But do movie musicals even work anymore? Perhaps they could, if only directors stopped trying to “turn the genre on its head.” The greatest movie musicals are, generally, joyous and and massive experiences: Singin’ in the Rain, The Music Man, West Side Story, The Sound of Music (which I begrudgingly include, as all of Rogers and Hammerstein’s catalog makes me want to rip off my own ears), Fiddler on the Roof, Oliver. In most cases, these great films were not somber occasions. Sure, a few of them have unhappy endings (for example, the exodus from Anatevka isn’t exactly cheery), but for the most part even a movie featuring singing Nazis can manage to leave an audience member in a good mood.

But remember in the ’90s when Evita was primed to bring back the movie musical? Madonna, who can sing and dance, couldn’t even make a melodramatic stage musical into a movie that wasn’t completely dull and dour. And then there were Chicago and Moulin Rouge, which are essentially musicals for people who hate musicals and, thusly, not to be respected. The former relied heavily on editing to give the illusion that its cast (other than Catherine Zeta-Jones, who is herself a seasoned stage actress) could dance, while the latter picked up on Broadway’s lead and just stuffed a bunch of already-popular songs into a musical narrative, because that way average moviegoers could say, “I know that song! And I know that song!” (This is why Glee is so popular and also so cloying.) I’m still blown away that even fans of musicals have accepted Chicago as a good film, even though it painfully pales in comparison to the postmodern anti-musicals Cabaret and All That Jazz, both of which take the conceit of putting all of the musical numbers onto a stage setting so that it’s not as jarring to the viewer. But Rob Marshall is no Bob Fosse, which I think the insufferably bad Nine proved just a few years after Chicago won Best Picture.

But as long as Broadway moves toward “serious” (read: somber) musicals, Hollywood will continue to adapt the crowd-pleasing shows into sub-par films. Tom Hooper, bless him, did his best with Les Misérables, and while I respect his decision to have his actors sing live, it mostly proved distracting. It’s one thing to see a natural singing performance on film, which is usually hindered by dubbing. But the singing should be pretty; it’s pretty much the foundation of musical theater. The sad fact is that it’s going to be pretty hard to get a good performer to be in a big-budget movie musical, because good performers are not famous enough to carry a film. If that were the case, we would not have seen (and heard) Russell Crowe desperately warbling through Javert’s numbers. Crowe himself defended Hooper’s vision, saying that he “wanted it raw and real.” But musicals are not real, because people do not burst into song accompanied by a soaring orchestra.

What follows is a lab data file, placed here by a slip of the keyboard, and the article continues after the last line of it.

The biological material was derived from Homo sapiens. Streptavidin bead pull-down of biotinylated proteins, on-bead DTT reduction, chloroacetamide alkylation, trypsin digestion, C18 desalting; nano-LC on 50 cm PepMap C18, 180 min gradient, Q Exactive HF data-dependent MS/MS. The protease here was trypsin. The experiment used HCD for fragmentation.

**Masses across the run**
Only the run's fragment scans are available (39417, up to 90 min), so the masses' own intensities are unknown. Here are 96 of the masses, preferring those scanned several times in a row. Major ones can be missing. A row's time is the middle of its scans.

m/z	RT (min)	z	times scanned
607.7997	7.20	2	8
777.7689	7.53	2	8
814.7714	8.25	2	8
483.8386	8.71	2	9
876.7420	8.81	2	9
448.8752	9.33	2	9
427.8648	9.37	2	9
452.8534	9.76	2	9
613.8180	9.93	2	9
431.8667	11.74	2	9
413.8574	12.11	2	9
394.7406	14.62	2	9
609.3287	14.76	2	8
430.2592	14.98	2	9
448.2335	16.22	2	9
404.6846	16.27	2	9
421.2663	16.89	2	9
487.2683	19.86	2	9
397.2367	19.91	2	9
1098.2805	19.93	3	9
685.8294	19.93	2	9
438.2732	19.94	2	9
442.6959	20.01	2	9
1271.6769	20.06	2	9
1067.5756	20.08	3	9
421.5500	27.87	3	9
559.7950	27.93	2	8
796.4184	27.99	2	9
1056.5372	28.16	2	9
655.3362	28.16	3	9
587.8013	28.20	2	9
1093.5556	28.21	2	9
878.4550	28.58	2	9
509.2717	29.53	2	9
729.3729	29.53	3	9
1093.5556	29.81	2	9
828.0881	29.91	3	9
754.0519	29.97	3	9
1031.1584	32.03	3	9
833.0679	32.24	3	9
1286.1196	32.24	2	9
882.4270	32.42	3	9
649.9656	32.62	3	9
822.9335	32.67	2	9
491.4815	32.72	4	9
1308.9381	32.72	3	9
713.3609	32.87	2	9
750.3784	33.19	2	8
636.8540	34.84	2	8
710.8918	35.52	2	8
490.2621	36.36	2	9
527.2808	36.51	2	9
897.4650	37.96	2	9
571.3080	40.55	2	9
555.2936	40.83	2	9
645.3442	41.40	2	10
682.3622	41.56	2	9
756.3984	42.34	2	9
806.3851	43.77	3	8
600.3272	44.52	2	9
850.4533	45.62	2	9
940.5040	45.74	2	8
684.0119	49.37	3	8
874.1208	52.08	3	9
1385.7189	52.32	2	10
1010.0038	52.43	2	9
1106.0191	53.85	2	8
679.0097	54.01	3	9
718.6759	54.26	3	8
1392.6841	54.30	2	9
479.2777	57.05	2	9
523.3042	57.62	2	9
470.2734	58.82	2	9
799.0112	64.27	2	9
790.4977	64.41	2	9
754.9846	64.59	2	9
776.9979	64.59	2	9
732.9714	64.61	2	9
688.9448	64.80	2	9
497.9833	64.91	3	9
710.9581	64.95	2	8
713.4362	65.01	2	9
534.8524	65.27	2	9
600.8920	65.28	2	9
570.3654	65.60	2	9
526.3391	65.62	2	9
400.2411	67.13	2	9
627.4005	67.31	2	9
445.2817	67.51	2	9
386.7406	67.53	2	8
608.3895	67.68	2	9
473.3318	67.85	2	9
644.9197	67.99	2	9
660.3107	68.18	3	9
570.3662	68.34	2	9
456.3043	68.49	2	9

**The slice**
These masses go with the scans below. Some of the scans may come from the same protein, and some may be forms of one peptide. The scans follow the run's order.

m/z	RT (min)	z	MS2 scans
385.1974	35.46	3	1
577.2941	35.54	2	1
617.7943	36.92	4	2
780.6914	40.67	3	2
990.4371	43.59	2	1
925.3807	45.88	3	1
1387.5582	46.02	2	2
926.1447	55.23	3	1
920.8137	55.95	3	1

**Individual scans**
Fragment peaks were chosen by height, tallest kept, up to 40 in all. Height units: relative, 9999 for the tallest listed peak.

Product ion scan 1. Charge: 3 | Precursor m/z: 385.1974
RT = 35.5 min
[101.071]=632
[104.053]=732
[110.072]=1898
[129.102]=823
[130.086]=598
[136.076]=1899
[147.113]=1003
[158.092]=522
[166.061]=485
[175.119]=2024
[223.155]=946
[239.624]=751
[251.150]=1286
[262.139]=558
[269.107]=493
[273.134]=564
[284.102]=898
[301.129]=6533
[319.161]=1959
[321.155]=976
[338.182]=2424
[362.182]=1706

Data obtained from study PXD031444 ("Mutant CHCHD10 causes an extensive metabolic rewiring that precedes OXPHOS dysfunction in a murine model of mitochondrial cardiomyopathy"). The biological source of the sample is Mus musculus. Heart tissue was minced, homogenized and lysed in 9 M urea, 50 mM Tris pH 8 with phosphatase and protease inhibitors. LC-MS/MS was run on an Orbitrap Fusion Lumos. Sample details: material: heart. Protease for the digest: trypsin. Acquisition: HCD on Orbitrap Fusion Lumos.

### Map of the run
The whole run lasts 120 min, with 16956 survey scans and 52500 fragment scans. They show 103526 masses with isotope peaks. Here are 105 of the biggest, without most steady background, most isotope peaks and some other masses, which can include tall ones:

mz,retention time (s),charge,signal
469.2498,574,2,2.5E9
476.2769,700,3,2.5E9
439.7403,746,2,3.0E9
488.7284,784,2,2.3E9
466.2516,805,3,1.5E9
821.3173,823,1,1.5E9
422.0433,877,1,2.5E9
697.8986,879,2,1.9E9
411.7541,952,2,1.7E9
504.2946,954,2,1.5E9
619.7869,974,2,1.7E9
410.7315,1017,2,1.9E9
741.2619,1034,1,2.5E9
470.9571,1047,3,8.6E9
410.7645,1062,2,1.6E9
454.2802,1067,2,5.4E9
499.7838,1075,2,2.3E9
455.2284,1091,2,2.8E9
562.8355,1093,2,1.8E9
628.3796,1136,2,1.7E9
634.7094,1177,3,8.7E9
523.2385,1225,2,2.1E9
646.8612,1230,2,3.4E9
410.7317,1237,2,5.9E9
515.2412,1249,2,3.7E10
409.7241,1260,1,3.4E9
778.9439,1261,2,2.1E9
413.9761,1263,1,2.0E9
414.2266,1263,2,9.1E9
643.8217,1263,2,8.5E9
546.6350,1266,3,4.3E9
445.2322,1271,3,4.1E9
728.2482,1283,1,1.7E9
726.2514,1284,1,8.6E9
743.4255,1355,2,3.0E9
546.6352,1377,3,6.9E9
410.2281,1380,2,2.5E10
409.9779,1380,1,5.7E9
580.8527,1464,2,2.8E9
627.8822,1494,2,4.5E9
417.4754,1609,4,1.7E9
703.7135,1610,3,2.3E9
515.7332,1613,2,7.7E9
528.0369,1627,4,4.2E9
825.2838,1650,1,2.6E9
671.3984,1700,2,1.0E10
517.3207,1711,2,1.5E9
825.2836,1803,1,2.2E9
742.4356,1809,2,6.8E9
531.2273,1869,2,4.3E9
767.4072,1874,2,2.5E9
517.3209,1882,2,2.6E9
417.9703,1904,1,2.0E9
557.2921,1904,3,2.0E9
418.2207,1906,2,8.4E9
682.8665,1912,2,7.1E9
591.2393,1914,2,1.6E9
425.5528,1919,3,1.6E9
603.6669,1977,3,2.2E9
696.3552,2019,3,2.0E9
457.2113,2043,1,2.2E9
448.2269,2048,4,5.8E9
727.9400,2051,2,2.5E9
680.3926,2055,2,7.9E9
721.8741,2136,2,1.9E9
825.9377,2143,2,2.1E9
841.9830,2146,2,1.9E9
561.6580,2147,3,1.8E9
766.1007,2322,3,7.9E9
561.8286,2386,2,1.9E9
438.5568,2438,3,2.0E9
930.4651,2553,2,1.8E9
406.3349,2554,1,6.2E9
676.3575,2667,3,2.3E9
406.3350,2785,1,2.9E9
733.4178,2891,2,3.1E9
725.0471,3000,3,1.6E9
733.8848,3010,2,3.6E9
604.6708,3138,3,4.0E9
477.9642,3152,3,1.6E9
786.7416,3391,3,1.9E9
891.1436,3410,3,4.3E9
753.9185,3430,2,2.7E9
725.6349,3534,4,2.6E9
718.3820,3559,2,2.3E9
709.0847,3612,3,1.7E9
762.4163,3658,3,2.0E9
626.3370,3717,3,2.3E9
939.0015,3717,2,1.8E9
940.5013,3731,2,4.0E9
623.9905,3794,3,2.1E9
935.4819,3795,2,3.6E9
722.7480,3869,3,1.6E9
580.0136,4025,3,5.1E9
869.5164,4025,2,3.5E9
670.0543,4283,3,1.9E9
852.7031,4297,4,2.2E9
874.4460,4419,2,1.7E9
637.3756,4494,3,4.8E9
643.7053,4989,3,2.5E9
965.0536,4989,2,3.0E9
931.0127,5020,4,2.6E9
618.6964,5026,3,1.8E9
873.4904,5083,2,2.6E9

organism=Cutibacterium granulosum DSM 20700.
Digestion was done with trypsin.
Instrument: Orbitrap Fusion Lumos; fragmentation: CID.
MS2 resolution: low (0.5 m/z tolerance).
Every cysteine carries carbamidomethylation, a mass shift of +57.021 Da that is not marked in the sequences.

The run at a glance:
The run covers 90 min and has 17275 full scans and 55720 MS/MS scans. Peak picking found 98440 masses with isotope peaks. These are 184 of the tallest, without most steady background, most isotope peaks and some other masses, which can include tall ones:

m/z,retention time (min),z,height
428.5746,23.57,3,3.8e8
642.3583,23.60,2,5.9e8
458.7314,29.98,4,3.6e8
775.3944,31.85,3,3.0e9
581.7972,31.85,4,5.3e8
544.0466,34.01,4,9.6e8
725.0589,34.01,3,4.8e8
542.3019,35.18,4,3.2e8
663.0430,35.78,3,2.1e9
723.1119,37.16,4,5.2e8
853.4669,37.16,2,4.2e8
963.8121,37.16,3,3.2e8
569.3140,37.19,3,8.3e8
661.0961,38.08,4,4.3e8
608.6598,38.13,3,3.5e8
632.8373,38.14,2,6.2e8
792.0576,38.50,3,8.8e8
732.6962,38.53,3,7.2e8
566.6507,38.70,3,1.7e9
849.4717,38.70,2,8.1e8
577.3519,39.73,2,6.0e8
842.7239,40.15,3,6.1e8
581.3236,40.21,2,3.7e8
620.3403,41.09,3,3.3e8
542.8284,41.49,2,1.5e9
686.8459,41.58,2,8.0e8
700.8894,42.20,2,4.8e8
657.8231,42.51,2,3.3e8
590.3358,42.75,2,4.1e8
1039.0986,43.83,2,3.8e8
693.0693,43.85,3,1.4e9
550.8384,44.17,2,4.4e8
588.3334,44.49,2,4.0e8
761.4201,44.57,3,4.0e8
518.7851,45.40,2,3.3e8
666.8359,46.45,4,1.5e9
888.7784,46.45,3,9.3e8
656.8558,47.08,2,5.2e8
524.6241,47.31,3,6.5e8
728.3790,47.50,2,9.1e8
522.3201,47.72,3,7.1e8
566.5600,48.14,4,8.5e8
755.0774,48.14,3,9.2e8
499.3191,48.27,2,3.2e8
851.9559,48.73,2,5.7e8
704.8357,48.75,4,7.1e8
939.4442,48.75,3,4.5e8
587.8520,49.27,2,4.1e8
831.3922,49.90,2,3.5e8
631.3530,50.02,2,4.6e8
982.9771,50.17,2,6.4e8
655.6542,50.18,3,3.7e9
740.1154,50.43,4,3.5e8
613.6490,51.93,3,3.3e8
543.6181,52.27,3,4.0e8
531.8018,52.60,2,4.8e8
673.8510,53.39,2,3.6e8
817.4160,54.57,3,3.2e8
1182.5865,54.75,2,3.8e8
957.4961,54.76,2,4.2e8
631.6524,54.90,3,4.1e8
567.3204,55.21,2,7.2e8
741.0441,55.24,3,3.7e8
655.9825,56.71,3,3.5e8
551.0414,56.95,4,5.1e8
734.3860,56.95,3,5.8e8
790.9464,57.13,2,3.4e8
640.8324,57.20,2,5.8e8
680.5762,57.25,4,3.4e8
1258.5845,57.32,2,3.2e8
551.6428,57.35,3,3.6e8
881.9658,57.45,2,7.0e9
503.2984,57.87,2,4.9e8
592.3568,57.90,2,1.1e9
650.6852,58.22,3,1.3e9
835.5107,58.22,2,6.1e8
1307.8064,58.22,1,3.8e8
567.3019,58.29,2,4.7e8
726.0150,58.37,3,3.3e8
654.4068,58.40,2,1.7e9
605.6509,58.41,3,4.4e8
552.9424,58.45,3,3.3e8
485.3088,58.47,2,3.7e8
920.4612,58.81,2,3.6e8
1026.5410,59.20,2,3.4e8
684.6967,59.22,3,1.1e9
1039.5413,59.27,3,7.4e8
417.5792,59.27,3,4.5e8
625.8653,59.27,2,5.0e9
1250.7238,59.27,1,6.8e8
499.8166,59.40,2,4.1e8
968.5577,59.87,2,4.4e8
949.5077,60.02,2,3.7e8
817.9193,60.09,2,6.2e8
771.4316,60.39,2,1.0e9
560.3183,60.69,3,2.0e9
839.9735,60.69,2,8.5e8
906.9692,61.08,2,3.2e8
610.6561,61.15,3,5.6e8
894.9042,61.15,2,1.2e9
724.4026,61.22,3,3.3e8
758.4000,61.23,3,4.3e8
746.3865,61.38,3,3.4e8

So what’s wrong with the movie musical? Well, we can blame it on a lot of things. The subject matter is too serious for an audience to suspend belief and accept that those sad characters would express themselves in light-hearted tunes. The Hollywood system has weeded out great talent, leaving the crop of A-list actors without the abilities to hit notes and land dance moves. Genre films aren’t respectable, so directors now eschew specific conventions for middle-of-the-road tactics to please as many audiences as possible. And we can’t forget the audiences themselves, whose attention span and gradual distaste for musical theater conventions have encouraged the demise of the genre. The bottom line is this: it may just be time that we accept the musical as a dying animal, and put it out of its misery rather than making it tap dance and fan-kick for our own entertainment.